THUNDER BAY - Mayor Keith Hobbs says he’d have liked to have seen more specifics in Monday’s Northern leader’s debate.
Hobbs said there was a lot to like about what both Liberal Leader Kathleen Wynne and NDP Leader Andrea Horwath had to say, but while both politicians appeared poised, they skirted around many of the issues, failing to offer concretes answers to many questions in the hour-long affair.
Energy was top of mind for Thunder Bay’s mayor, particularly the conversion of the Thunder Bay Generating Station to natural gas, a process stopped dead in its tracks by the Liberals, who later decided to make a partial conversion to biomass.
“What is going to happen with the gas plant? I know Andrea Horwath said that we should be looking at converting it to gas, and that’s what we wanted all along. I wanted to hear that from Kathleen Wynne as well. I just heard biomass and that’s not enough.”
Horwath criticized the Liberal plan as it stands, saying it’s not enough.
“We need to make sure in the short term the biomass is enough,” Horwath said.
Wynne promised conversion of the plant is part of their plan, but did not promise that conversion would include natural gas, an estimated $400-million expense.
“We will work to continue to ensure there is connectivity across the province,” she said.
Kenora Mayor and Northern Ontario Municipal Association president Dave Canfield said a solution for the province’s Municipal Property Assessment Corporation is needed.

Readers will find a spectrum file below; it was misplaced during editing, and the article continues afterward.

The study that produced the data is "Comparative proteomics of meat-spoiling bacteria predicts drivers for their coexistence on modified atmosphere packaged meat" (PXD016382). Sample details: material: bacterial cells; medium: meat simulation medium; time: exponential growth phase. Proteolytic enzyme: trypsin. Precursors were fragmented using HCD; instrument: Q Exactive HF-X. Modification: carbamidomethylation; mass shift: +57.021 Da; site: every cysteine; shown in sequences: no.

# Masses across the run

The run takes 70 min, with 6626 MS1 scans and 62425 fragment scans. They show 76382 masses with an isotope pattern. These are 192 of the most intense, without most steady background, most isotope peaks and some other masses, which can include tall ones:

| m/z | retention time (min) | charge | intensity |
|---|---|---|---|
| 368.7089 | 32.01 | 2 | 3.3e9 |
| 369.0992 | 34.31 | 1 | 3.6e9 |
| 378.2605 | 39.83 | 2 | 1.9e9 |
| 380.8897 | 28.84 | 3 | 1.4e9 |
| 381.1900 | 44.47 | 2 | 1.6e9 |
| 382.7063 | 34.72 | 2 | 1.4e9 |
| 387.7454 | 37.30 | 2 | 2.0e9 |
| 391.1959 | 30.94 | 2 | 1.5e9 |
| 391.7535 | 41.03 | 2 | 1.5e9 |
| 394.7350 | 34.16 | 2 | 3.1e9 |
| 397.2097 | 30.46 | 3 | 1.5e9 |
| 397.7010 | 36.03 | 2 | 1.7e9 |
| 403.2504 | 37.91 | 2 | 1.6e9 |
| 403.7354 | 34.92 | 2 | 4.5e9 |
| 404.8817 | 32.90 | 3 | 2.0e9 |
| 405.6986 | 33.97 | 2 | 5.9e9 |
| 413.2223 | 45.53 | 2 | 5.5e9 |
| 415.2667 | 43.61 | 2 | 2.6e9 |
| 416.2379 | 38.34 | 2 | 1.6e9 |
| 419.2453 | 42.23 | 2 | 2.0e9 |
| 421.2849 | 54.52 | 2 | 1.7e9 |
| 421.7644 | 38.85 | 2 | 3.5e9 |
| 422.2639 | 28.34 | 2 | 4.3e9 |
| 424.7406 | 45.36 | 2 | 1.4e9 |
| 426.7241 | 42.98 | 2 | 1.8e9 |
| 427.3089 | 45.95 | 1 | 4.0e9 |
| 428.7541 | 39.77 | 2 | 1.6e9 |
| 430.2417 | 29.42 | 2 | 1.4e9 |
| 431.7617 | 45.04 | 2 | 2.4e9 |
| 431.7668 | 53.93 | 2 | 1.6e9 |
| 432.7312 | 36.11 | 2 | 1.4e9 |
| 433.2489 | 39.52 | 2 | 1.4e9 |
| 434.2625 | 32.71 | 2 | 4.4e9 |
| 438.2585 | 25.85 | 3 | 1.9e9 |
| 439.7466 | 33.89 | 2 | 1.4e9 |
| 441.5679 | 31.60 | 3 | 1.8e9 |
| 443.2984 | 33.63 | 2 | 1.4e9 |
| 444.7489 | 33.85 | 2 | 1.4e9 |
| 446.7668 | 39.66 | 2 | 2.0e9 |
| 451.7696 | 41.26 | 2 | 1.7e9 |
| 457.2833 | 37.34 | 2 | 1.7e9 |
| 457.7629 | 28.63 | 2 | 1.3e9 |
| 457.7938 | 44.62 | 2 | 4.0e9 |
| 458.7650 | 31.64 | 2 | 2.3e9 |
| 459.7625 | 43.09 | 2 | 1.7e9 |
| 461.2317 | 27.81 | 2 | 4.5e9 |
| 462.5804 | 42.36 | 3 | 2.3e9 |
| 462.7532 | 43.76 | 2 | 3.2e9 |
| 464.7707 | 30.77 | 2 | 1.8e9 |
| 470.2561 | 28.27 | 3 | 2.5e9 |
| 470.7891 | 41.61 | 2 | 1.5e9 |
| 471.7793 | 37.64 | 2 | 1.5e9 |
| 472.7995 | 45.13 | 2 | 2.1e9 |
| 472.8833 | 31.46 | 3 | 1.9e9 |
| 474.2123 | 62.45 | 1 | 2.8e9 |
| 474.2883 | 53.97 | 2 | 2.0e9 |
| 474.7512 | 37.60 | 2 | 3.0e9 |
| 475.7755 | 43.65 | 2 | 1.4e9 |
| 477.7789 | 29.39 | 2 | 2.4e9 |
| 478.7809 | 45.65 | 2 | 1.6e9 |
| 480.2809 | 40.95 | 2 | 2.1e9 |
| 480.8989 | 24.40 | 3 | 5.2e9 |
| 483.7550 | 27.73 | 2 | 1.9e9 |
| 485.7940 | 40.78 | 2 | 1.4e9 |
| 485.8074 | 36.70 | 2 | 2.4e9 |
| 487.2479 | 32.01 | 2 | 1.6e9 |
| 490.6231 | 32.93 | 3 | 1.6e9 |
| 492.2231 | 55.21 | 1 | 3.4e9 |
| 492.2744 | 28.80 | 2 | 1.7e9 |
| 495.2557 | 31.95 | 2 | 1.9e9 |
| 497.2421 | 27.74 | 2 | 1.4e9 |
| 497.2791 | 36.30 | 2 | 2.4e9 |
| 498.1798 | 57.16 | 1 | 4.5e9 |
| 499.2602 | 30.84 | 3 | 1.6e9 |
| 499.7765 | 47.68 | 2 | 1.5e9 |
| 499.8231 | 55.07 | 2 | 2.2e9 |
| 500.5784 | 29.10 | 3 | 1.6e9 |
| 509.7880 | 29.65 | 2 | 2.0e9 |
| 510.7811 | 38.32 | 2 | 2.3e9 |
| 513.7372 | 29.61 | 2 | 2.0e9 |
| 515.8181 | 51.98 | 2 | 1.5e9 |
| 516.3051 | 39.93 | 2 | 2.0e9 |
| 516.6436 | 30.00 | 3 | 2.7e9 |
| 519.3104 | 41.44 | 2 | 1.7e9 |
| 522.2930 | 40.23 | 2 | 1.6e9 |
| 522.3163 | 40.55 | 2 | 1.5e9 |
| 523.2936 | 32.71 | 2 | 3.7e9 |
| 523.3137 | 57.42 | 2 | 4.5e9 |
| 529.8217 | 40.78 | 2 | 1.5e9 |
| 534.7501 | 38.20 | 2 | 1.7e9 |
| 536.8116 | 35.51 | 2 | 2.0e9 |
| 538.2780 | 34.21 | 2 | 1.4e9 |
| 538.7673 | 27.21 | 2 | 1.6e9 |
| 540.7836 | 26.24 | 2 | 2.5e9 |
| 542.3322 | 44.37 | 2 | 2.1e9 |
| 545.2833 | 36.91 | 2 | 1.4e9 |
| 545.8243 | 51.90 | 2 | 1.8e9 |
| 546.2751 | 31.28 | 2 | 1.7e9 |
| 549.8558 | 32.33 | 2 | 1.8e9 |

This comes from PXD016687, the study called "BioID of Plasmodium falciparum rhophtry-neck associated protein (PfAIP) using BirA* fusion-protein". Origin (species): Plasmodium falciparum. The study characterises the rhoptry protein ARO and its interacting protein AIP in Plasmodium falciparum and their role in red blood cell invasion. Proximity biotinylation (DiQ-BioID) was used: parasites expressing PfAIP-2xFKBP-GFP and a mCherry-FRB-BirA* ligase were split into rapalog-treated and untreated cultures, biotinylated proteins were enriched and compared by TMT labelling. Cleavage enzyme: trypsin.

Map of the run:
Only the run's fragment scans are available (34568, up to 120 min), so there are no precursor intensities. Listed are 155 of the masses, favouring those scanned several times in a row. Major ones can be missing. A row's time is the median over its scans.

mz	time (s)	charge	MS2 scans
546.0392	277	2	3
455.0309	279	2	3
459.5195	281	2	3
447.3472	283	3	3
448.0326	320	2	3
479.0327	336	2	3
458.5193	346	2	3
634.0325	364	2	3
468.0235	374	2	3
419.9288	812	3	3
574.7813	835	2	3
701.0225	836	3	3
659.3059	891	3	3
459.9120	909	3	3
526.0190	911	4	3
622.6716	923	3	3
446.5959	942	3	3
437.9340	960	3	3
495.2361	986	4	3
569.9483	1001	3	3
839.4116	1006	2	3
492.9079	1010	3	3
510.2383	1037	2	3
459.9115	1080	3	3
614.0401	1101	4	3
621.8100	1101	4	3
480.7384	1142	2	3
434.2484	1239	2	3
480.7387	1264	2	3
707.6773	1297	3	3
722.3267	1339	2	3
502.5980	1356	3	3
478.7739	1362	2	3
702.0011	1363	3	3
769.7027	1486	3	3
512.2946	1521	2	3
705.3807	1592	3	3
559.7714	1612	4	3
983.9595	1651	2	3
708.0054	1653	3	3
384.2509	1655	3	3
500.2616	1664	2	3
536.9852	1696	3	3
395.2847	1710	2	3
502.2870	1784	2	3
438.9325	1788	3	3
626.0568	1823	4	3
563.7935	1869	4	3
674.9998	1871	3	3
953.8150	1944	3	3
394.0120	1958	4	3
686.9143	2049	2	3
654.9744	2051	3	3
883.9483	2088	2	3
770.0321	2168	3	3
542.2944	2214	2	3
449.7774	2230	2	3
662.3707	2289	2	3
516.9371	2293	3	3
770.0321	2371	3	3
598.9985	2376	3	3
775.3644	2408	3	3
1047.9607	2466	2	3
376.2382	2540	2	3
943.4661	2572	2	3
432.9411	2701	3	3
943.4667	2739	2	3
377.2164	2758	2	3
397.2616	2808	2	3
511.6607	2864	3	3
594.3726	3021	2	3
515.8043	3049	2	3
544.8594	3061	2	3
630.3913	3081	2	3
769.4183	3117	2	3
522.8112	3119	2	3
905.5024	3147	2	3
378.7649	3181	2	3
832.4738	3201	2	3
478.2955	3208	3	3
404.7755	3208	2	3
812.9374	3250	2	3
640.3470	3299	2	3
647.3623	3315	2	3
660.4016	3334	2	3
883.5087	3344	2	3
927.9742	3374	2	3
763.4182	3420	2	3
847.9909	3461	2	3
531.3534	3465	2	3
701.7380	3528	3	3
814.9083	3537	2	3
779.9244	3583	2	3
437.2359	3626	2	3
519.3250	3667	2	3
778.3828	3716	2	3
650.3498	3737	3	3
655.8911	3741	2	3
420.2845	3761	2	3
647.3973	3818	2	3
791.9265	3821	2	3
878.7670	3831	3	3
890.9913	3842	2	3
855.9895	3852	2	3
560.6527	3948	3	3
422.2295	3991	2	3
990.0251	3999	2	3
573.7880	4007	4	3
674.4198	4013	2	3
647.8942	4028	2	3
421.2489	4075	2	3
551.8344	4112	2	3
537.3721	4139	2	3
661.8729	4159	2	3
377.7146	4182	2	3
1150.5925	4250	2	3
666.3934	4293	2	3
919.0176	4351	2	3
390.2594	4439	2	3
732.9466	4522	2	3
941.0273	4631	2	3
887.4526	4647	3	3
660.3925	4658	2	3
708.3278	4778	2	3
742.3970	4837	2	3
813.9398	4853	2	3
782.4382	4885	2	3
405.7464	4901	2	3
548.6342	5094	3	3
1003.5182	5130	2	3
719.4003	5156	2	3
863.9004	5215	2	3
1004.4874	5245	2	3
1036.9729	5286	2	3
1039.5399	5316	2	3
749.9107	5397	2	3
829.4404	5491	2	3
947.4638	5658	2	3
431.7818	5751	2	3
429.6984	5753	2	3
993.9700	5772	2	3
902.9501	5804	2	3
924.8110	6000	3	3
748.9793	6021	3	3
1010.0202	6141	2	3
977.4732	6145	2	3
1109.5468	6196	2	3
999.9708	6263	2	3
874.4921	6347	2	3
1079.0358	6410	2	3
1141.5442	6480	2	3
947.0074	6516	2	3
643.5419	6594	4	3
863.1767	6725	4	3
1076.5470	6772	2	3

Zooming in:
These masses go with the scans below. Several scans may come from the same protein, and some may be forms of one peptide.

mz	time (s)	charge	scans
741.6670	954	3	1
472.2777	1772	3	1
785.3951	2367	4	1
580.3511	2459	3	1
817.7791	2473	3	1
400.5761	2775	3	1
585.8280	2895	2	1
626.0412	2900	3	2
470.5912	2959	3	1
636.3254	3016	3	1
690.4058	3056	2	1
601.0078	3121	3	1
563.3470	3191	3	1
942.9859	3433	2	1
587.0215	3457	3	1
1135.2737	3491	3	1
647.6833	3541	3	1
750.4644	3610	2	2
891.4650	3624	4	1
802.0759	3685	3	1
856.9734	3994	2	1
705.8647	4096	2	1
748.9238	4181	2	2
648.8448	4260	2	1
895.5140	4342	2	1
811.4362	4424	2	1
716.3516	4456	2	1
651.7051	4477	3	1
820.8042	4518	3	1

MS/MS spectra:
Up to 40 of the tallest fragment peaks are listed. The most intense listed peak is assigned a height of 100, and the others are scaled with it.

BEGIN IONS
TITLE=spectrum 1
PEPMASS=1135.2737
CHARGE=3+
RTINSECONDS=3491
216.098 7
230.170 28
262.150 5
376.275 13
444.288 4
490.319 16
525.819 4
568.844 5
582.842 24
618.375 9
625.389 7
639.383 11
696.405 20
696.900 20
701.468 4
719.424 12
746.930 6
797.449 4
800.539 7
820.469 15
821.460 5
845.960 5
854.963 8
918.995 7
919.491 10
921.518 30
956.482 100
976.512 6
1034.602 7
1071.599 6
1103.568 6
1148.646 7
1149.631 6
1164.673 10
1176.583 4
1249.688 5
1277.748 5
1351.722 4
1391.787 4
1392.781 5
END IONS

Several communities in the North have faced drastic revenue cuts after MPAC lowered assessments on industrial properties, none more so than Dryden. Thunder Bay is also facing a future with lowered revenues if Resolute Forest Products sees its assessment lowered.
Unfortunately, Canfield said, the answer wasn’t forthcoming at the debate.
“We didn’t really hear, I don’t think, the answer we wanted to hear. I think they do recognize it’s an issue, but the Ministry of Finance has recognized it’s been an issue for some time, but they haven’t fixed it. They’ve come at it from all sides and they’ve kind of chopped away and made some changes,” Canfield said.
“The bottom line is this issue is in … southern Ontario. It’s starting to hit them now and it’s going to kill them. The province has a serious, serious problem here. MPAC is badly broke and it needs fixing.”
Wynne, in turn, said she’s more concerned with setting conditions that encourage more businesses to set up shop in these communities, which in turn should lead to more tax revenue.
Horwath had a similar take.
“We’re also going to make sure we’re providing new revenue streams … from mining,” she said.
Conspicuous by his absence was Conservative Leader Tim Hudak, who chose to spend the day campaigning in southern Ontario.
Hobbs said it was a clear message to voters in the region.
“I think what Tim Hudak is saying is he’s not going to win any seats in the North and he thinks all his support is in the south,” Hobbs said.
“That’s to me what it says. If he had come up here and said he knows the North is the economic driver for Ontario, that would have been something. He criticized Dalton McGuinty for not coming up here and now he doesn’t come up here. It doesn’t look good.”
First Nations issues were also front and centre on Monday. Horwath promised to ensure the province’s power grid reaches remote communities. Wynne agreed, but with conditions.
“We need a federal partner,” she said.
Nishnawbe Aski Nation Deputy Chief Les Loutit said it’s a start and not as much a hurdle as one might think.
“And I think with First Nations participation we can bring the First Nations to the table.”